We put a lot of faith in the notion that anything saved online behind a username-password combination is safe from the public. Locking it up with a six-to-12 character password makes it “mine,” doesn’t it? We think of our personal documents and emails as private possessions on par with wallets and keys, but the truth is the lines of ownership and access to these things are blurrier than we like to think.
Take as an example the publicity on the Harvard cheating incident last spring, when 70 Harvard students were suspended for allegedly cheating on a take-home exam. Remember that? The problem is you shouldn’t have ever known about it, but internal emails which were supposedly confidential were leaked to the media, attracting national attention.
The incident was thrown back into the spotlight when, earlier this week, Harvard officials admitted they responded to the information leak by secretly accessing the email accounts of 16 resident deans. That’s where issues of privacy begin to get sticky.
Harvard officials have issued assurances that these were extenuating (and also legal) measures taken to secure the privacy of the school’s employees and students. Even so, their ironic breech of privacy made in the name of reinforcing school security has prompted a great deal of backlash.
Since the administration was operating completely within its legal rights, it seems public indignation is rooted in something else — in fear sparked by a glimpse at the true nature of our online privacy, which is hard to protect, harder to fight for and impossible to recapture once lost. The Internet isn’t exactly new, but the ethical implications of its use are still pretty murky.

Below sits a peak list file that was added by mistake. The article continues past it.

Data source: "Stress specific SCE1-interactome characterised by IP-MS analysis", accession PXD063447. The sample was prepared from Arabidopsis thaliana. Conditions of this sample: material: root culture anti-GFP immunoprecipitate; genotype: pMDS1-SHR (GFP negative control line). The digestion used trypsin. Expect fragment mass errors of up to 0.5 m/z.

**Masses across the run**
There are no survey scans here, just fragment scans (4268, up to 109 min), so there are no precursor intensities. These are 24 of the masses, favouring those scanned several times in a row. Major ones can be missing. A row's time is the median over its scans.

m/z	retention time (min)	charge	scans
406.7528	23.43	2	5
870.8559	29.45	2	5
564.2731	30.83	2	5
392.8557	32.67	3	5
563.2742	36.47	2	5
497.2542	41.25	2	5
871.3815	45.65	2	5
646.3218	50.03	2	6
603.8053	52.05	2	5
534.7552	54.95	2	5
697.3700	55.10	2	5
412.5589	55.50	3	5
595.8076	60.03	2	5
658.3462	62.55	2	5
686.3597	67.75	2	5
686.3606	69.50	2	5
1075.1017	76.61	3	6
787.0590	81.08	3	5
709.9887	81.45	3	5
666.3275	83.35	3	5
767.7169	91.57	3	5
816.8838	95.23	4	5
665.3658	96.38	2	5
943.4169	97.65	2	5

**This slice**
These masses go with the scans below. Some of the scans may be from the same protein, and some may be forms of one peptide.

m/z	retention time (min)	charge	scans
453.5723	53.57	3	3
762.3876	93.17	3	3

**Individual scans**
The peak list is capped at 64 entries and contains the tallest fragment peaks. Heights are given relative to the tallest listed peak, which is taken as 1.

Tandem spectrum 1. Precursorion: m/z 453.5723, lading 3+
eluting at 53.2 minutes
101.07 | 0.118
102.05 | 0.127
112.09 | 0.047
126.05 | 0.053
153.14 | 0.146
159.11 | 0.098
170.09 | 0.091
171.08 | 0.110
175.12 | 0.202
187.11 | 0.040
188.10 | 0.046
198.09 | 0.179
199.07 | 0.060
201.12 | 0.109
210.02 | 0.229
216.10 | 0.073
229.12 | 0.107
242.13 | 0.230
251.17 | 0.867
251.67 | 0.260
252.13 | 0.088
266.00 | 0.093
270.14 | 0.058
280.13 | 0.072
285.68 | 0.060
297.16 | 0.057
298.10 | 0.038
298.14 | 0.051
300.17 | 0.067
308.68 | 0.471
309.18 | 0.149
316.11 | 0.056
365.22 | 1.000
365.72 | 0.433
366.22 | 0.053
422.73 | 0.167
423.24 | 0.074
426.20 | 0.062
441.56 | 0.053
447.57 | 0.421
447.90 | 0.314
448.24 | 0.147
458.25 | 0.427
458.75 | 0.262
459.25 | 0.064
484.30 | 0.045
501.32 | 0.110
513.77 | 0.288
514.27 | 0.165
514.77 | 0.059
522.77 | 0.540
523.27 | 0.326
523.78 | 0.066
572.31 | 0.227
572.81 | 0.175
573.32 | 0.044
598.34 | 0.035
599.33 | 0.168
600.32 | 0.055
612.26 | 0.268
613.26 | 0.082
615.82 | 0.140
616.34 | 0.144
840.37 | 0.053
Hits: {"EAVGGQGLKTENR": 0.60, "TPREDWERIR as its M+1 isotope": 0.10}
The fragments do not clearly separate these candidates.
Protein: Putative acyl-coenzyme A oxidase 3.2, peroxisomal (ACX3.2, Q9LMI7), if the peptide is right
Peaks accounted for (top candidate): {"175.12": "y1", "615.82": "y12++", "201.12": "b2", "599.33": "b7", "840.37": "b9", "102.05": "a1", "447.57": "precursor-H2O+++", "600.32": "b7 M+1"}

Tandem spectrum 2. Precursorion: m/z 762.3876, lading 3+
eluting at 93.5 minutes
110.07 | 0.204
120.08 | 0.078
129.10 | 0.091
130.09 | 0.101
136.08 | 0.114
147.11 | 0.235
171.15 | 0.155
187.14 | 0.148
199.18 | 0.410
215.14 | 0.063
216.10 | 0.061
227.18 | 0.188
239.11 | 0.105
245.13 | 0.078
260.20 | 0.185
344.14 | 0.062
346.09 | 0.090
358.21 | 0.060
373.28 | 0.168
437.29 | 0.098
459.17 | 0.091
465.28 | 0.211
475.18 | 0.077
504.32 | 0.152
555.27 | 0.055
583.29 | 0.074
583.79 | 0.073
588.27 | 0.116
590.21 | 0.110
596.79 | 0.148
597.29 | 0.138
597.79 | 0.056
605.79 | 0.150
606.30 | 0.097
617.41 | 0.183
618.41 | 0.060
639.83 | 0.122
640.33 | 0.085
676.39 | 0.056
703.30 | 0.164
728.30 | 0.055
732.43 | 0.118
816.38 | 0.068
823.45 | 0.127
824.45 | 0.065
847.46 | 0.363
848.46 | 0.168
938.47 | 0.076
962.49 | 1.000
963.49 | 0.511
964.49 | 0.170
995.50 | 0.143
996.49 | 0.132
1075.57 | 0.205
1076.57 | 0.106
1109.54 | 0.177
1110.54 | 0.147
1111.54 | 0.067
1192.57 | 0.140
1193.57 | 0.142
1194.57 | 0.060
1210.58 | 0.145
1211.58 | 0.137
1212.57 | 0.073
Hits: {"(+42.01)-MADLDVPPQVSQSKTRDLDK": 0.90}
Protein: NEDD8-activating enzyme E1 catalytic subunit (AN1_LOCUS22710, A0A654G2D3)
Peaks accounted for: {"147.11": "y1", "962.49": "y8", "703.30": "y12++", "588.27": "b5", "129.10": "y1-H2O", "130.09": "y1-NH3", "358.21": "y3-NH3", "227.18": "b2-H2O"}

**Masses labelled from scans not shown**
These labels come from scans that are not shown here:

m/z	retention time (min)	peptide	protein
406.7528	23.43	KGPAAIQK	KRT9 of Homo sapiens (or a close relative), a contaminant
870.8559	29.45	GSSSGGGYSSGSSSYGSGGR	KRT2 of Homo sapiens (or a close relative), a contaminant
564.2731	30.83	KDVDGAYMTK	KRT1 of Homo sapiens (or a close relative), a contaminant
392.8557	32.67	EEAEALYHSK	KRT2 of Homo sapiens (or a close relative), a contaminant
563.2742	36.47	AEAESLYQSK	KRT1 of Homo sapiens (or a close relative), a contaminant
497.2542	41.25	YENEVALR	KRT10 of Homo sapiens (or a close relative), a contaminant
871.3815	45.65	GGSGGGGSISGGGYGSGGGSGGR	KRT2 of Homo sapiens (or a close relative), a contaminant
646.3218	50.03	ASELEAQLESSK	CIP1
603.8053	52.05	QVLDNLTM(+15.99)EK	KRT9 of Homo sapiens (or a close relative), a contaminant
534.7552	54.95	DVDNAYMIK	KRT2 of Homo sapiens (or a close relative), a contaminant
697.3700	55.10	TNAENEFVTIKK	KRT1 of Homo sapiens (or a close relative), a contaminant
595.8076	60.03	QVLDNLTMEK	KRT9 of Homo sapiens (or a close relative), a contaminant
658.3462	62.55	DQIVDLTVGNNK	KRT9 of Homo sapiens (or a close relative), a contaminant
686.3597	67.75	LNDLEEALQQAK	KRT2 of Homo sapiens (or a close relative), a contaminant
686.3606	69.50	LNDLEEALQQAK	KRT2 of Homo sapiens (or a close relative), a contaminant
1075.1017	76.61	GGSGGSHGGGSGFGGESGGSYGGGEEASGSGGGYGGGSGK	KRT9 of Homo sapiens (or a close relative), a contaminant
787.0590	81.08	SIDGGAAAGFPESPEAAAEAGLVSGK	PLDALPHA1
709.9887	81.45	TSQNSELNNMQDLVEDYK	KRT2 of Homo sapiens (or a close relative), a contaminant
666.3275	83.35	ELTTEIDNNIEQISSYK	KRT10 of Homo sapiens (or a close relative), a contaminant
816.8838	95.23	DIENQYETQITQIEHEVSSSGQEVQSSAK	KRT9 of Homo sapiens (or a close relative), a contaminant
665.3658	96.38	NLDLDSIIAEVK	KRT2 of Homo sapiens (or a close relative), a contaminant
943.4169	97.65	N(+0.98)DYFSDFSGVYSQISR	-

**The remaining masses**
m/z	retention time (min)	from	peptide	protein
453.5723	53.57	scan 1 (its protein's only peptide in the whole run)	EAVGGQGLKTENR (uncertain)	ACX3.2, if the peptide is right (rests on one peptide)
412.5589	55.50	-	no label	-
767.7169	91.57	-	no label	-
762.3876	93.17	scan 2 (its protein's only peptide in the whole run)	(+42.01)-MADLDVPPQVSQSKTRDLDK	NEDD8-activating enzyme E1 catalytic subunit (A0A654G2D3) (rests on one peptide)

For the most part, college students do not have to worry about or deal with draconian invasions of privacy. The worst invasions of privacy college students generally face are often lighthearted in nature, such as the occasional Facebook status-change by a friend, or, more eerily, the personalized banner ads that are created based on browsing history. But imagine if the contents of your emails, texts and anonymous posts were plastered for the world to see. We’re more vulnerable to this possibility than we like to admit.
I may sound a bit like a conspiracy theorist, or at least like a mother warning her pre-teen daughter against sexting, but prudence is an important idea to keep in mind as we get more comfortable expressing ourselves electronically.
Nobody’s going to be diligent enough to read the small print of every website accessed, app downloaded, and terms of services agreed to. What we can do is treat anything we post on the screen as accessible by all. We need to remind ourselves emails aren’t like wallets; they can be stolen more easily, with just cause, and possibly without your knowledge. And once it’s out there, it’s out.
Email Emily Kelley at email@example.com.